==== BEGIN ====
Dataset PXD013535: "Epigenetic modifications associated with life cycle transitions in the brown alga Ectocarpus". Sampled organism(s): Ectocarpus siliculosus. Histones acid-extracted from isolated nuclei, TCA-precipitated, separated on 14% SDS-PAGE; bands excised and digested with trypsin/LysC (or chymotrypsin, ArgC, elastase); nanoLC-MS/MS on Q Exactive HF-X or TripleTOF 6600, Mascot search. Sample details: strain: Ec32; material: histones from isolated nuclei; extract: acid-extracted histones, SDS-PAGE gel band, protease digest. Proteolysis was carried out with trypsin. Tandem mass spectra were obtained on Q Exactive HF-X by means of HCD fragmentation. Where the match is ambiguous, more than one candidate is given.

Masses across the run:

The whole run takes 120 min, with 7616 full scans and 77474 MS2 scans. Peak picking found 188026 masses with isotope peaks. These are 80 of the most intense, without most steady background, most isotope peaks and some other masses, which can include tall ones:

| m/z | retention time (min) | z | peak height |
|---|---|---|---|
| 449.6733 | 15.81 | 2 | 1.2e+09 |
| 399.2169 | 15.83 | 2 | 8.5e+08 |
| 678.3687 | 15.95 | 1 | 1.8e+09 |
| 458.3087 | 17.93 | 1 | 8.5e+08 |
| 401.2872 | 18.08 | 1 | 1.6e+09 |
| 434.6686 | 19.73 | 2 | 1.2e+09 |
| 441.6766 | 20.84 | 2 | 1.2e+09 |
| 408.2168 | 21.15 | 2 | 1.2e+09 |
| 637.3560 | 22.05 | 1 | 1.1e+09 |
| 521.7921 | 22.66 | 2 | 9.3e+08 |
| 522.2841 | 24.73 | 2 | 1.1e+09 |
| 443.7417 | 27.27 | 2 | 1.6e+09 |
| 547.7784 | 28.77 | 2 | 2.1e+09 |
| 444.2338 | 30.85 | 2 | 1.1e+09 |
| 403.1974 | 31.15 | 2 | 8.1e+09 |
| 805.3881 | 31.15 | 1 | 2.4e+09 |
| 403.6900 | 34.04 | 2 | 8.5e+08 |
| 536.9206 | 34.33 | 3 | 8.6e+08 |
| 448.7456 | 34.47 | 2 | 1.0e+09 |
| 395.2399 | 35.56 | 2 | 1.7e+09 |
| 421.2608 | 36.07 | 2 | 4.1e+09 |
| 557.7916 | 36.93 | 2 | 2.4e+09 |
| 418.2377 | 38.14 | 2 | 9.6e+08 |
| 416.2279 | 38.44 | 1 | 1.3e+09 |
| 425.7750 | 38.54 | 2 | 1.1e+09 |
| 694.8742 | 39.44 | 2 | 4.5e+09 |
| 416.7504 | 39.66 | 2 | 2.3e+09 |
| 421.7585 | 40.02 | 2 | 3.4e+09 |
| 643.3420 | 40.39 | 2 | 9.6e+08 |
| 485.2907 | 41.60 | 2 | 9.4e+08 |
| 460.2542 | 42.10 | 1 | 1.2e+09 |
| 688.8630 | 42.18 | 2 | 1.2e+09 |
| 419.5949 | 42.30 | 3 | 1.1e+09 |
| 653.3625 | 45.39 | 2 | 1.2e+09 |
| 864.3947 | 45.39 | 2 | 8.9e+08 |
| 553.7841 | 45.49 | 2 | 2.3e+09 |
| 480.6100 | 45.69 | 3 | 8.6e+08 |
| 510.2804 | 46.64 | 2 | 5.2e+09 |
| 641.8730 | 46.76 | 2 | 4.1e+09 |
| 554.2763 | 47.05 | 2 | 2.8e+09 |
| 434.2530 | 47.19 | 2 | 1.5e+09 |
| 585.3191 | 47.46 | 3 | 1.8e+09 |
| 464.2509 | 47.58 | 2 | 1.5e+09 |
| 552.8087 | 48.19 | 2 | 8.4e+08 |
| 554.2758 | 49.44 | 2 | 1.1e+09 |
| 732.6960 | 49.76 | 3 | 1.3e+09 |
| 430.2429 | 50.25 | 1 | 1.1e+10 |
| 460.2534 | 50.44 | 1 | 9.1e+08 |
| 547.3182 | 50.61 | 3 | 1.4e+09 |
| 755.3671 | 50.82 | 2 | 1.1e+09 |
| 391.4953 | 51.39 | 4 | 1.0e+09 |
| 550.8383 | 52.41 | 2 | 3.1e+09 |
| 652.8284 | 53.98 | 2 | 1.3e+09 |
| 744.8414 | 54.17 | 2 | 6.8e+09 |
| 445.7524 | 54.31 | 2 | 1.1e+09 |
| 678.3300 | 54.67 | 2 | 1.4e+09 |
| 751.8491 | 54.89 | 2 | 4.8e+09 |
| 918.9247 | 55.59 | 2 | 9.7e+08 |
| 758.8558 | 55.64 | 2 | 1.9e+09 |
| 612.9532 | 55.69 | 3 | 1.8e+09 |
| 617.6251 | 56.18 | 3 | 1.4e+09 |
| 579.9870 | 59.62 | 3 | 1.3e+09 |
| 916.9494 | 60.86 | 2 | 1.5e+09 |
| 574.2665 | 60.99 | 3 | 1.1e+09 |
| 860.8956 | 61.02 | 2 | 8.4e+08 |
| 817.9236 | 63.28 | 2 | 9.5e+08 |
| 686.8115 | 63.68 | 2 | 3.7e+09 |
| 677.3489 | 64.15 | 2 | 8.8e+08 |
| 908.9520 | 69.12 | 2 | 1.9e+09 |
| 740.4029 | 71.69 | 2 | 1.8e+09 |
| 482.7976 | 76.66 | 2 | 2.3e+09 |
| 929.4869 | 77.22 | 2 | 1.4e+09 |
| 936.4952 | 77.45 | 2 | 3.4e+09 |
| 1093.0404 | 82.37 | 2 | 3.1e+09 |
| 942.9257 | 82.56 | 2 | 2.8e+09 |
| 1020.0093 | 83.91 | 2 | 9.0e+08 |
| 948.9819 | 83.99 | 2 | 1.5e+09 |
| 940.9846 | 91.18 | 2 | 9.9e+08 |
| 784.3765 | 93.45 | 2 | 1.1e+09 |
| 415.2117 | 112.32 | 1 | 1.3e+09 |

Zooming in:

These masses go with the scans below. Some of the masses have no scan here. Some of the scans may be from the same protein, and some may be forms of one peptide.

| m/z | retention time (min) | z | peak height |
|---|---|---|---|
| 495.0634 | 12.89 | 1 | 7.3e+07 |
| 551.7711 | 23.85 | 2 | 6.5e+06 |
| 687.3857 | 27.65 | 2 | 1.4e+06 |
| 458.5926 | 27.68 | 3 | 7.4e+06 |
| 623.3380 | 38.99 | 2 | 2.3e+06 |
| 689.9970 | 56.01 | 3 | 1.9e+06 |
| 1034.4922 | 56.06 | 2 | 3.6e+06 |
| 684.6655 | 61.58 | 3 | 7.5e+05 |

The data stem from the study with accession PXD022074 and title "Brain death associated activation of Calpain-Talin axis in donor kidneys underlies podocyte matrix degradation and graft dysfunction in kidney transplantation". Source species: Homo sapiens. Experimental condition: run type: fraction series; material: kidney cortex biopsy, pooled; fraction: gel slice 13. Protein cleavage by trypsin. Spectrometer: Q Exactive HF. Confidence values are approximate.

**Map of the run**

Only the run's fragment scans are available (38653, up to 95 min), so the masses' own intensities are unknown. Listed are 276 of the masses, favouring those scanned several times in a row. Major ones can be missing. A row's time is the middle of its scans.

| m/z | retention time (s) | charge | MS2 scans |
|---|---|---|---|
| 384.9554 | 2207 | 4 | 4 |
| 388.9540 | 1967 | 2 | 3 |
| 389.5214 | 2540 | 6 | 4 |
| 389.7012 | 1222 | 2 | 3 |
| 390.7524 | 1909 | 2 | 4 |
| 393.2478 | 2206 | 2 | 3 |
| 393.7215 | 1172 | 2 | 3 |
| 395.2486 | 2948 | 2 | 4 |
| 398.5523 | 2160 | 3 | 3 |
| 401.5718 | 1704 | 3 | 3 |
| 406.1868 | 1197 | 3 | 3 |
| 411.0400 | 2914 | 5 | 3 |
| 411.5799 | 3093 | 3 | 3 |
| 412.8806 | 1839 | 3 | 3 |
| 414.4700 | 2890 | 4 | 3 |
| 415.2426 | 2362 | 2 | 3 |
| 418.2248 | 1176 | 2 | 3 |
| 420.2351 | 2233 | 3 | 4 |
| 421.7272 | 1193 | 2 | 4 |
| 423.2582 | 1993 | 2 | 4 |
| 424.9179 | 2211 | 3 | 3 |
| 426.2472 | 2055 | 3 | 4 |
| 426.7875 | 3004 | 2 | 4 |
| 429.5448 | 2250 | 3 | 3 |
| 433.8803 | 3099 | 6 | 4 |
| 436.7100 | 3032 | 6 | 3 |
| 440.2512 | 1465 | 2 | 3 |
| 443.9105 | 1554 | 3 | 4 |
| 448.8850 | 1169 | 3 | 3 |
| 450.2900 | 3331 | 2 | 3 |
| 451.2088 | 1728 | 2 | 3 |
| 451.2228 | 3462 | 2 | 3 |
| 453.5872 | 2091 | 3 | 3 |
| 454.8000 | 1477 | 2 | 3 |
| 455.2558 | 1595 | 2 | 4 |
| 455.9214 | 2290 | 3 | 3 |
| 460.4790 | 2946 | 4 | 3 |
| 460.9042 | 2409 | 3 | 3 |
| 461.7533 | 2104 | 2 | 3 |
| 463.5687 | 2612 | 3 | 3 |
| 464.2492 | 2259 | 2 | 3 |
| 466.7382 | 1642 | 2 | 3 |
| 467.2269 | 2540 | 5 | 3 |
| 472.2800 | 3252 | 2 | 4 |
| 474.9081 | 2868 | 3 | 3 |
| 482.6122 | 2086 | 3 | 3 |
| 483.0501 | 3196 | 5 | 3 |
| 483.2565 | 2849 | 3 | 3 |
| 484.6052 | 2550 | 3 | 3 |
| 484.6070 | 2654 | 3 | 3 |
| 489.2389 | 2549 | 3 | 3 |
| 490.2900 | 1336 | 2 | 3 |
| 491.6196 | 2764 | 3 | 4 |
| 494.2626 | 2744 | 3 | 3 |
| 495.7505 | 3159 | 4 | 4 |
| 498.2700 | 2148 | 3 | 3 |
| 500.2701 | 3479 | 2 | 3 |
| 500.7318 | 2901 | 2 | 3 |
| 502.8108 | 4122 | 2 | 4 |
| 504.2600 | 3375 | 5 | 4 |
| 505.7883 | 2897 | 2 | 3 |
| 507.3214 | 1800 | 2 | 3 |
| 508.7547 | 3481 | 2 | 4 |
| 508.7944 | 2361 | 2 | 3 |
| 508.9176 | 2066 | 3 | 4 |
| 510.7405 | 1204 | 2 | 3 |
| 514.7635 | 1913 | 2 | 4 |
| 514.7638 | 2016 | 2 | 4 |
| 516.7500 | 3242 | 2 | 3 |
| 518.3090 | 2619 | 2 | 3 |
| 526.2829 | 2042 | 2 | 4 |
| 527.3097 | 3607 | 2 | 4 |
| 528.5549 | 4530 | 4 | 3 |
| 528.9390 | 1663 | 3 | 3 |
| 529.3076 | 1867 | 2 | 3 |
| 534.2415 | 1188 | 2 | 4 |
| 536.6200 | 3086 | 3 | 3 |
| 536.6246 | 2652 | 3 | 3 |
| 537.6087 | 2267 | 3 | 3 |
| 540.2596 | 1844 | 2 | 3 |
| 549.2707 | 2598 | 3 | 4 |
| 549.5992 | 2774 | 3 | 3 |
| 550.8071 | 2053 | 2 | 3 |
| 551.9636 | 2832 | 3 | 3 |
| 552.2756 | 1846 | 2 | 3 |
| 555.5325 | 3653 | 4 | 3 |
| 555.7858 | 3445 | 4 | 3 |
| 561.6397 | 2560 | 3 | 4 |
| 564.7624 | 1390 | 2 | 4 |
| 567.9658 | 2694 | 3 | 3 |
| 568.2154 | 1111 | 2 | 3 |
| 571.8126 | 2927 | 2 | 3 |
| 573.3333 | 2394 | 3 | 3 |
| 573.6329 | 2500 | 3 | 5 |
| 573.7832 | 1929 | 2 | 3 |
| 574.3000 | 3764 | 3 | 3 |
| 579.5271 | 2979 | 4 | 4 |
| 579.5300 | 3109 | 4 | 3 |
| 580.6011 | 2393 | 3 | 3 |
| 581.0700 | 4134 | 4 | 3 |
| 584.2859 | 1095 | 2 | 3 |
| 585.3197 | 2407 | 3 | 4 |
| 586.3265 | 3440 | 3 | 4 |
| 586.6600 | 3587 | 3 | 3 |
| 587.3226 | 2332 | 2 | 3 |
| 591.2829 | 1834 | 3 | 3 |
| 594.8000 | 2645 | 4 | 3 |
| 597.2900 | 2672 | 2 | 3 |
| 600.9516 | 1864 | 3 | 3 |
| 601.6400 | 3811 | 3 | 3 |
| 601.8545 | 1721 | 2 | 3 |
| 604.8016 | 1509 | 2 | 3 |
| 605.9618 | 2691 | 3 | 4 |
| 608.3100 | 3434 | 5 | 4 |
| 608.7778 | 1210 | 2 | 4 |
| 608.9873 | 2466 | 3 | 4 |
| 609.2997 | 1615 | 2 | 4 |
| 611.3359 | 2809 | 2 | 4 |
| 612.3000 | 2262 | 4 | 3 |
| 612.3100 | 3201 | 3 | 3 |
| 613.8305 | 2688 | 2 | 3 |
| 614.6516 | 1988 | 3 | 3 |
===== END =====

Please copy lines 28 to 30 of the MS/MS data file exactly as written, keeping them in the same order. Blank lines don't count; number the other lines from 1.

| 418.2377 | 38.14 | 2 | 9.6e+08 |
| 416.2279 | 38.44 | 1 | 1.3e+09 |
| 425.7750 | 38.54 | 2 | 1.1e+09 |